When Charles Krauthammer died in June of last year, a great many people who’d never met him felt that they’d lost . . . well, perhaps not quite a friend, since his public manner (I didn’t have the good fortune to know him) was precise and a bit formal. It might be closer to the mark to say that Krauthammer was more like a trusted counselor, the man to whom you went in the hope of making sense of an increasingly crazy world.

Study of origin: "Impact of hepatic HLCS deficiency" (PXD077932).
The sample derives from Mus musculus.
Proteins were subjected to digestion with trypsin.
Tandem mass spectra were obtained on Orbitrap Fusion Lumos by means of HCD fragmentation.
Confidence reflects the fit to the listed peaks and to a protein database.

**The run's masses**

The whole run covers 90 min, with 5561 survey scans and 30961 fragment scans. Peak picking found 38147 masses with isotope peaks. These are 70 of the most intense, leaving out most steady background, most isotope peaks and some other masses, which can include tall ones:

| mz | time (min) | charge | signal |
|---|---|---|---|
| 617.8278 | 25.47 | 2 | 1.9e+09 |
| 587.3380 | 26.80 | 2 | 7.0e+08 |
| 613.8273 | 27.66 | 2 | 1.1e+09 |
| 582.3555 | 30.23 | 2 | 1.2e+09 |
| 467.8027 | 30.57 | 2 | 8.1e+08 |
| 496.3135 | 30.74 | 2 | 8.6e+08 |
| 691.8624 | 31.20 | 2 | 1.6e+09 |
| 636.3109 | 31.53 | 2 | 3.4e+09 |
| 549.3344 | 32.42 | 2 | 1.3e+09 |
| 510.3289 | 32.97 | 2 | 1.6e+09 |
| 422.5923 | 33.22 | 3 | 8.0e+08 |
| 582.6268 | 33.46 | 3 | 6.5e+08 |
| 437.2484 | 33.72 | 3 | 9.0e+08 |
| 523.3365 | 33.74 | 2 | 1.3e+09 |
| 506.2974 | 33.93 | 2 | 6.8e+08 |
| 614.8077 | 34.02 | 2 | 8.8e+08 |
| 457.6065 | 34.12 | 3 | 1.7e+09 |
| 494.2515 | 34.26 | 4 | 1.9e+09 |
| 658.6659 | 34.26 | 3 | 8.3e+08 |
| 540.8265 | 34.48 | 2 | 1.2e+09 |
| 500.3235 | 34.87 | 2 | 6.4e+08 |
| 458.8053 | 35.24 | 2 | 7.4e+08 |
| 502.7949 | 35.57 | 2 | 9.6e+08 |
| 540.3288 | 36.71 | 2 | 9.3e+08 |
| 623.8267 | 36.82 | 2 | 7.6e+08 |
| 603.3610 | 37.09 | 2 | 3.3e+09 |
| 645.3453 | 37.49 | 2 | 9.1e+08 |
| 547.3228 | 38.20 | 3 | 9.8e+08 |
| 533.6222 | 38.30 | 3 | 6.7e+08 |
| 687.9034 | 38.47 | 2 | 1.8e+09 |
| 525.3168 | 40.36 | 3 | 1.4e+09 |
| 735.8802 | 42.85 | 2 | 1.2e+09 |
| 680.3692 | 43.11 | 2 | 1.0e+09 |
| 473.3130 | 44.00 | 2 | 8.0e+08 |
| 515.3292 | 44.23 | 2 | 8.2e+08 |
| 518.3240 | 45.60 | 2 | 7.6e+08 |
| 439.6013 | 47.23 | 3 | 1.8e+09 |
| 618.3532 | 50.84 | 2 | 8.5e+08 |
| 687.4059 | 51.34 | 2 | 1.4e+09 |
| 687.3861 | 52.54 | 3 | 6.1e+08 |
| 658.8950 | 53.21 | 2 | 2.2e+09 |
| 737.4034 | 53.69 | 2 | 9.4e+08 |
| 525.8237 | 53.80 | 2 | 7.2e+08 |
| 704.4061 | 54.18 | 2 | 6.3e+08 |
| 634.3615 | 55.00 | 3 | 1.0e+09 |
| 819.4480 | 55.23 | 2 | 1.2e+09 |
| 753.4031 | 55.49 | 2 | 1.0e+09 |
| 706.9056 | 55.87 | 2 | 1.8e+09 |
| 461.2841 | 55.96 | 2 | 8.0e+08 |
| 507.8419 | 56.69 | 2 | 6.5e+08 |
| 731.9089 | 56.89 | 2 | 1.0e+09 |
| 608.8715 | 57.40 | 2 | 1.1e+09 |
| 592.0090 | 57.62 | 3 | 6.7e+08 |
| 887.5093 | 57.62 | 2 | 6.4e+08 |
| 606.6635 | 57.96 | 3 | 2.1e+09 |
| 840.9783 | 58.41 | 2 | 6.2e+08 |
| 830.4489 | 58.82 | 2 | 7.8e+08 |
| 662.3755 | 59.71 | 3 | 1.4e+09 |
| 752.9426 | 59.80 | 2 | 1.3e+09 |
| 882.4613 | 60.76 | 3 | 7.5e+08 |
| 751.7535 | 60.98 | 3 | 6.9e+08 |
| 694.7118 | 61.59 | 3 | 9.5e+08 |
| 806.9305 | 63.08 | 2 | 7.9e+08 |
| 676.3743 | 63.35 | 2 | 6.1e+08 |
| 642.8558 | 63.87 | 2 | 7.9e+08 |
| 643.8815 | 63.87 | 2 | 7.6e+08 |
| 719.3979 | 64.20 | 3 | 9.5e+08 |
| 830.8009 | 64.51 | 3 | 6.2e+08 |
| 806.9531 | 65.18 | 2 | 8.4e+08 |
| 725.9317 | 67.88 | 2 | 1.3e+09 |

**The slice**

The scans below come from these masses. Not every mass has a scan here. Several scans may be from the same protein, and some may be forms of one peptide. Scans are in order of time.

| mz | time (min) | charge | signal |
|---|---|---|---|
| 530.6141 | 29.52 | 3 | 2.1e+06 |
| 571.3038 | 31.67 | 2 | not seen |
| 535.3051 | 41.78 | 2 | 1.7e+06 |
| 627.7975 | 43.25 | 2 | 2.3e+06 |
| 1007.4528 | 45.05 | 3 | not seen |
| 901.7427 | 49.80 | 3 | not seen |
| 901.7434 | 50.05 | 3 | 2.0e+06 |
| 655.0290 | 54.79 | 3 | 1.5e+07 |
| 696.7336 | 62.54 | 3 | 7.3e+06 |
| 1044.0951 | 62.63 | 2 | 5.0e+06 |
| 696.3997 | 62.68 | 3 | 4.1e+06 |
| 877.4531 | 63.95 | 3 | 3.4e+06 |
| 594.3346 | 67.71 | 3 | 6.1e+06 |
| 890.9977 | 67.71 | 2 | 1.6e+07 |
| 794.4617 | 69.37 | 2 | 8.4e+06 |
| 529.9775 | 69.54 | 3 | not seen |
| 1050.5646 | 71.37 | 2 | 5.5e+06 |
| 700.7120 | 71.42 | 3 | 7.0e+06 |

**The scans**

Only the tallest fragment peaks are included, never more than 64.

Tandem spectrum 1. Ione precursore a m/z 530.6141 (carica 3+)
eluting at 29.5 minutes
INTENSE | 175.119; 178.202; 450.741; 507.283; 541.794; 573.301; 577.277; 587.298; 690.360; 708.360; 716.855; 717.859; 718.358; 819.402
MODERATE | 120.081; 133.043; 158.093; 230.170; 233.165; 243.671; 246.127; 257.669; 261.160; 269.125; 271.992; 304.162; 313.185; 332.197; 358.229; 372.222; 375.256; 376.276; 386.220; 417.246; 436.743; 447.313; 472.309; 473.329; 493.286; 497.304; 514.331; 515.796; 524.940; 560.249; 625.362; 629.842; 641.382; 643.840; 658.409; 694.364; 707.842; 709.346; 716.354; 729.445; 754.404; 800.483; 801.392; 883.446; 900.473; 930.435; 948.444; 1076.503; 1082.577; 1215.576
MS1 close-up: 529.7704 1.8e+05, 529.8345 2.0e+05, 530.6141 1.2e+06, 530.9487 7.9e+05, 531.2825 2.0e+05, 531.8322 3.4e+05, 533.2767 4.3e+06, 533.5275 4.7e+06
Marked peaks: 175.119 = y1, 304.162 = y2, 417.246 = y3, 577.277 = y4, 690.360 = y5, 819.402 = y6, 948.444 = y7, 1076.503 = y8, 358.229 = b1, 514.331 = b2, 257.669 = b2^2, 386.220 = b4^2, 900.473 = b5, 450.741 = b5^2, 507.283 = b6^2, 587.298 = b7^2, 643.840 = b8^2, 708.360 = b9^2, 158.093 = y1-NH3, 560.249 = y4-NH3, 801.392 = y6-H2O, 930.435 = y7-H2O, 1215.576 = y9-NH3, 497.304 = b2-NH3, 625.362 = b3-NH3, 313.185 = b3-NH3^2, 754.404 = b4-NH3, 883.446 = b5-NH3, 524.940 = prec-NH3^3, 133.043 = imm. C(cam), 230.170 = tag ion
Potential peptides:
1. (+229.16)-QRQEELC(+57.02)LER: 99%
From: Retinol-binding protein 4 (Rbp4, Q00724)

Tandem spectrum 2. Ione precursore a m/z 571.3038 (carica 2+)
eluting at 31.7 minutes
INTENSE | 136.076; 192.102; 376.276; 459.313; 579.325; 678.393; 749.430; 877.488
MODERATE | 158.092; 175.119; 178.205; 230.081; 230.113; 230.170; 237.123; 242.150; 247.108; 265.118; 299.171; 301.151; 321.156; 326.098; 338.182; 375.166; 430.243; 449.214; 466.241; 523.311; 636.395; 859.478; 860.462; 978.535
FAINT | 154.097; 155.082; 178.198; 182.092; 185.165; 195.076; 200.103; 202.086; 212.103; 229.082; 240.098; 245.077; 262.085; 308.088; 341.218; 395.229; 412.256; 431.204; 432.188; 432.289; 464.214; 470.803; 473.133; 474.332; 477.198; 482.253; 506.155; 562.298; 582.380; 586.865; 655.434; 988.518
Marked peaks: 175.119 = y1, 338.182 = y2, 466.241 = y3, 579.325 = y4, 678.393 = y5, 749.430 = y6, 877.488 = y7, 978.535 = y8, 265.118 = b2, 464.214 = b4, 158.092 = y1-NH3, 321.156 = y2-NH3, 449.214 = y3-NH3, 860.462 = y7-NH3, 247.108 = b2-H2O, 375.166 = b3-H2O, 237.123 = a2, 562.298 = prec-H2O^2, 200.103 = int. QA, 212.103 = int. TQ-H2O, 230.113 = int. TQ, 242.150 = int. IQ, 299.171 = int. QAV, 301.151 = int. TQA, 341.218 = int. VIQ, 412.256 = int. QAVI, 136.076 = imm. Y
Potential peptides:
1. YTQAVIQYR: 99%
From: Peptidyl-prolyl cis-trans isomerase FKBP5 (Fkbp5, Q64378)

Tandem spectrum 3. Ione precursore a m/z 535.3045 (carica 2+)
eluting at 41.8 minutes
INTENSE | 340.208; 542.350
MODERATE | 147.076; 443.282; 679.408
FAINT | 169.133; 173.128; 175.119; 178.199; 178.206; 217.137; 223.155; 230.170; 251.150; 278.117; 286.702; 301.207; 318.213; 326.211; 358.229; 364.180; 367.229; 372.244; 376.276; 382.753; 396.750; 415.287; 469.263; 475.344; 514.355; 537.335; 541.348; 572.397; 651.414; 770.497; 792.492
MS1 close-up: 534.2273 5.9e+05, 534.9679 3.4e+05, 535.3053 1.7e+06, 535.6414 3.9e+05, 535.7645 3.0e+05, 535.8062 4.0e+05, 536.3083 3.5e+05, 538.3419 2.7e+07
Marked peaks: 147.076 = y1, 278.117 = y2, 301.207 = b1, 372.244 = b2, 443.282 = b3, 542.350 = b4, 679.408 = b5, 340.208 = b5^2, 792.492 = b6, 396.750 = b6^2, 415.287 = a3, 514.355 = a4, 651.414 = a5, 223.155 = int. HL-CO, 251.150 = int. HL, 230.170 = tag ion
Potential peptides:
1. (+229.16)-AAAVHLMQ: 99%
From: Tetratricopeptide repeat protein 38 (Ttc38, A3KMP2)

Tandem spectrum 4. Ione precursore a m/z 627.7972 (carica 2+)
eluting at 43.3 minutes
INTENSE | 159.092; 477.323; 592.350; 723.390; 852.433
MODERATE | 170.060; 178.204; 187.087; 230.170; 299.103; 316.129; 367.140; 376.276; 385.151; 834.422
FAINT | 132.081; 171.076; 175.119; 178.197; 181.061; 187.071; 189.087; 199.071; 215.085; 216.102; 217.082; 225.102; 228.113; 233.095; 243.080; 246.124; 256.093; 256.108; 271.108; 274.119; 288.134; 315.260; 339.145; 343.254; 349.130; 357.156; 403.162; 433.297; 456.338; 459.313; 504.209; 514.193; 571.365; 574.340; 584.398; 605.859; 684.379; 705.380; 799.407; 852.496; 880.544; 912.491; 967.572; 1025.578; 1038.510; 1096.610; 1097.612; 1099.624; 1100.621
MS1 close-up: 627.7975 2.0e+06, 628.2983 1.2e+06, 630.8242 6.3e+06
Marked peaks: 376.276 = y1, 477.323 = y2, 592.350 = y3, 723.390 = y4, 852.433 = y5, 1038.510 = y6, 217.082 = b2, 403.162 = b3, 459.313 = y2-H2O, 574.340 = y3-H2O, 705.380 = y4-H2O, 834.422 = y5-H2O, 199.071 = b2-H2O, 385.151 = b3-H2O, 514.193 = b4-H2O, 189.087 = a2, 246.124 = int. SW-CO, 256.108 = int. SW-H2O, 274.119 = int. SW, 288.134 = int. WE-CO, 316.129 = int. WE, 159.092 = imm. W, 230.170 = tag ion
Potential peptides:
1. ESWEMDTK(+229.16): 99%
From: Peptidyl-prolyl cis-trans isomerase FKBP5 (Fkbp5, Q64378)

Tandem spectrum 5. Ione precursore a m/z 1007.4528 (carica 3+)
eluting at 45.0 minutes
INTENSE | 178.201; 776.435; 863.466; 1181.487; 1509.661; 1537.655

Missing Charles Krauthammer
A posthumous collection edited by his son Daniel clarifies the great columnist’s legacy to American, and to Jewish, discourse.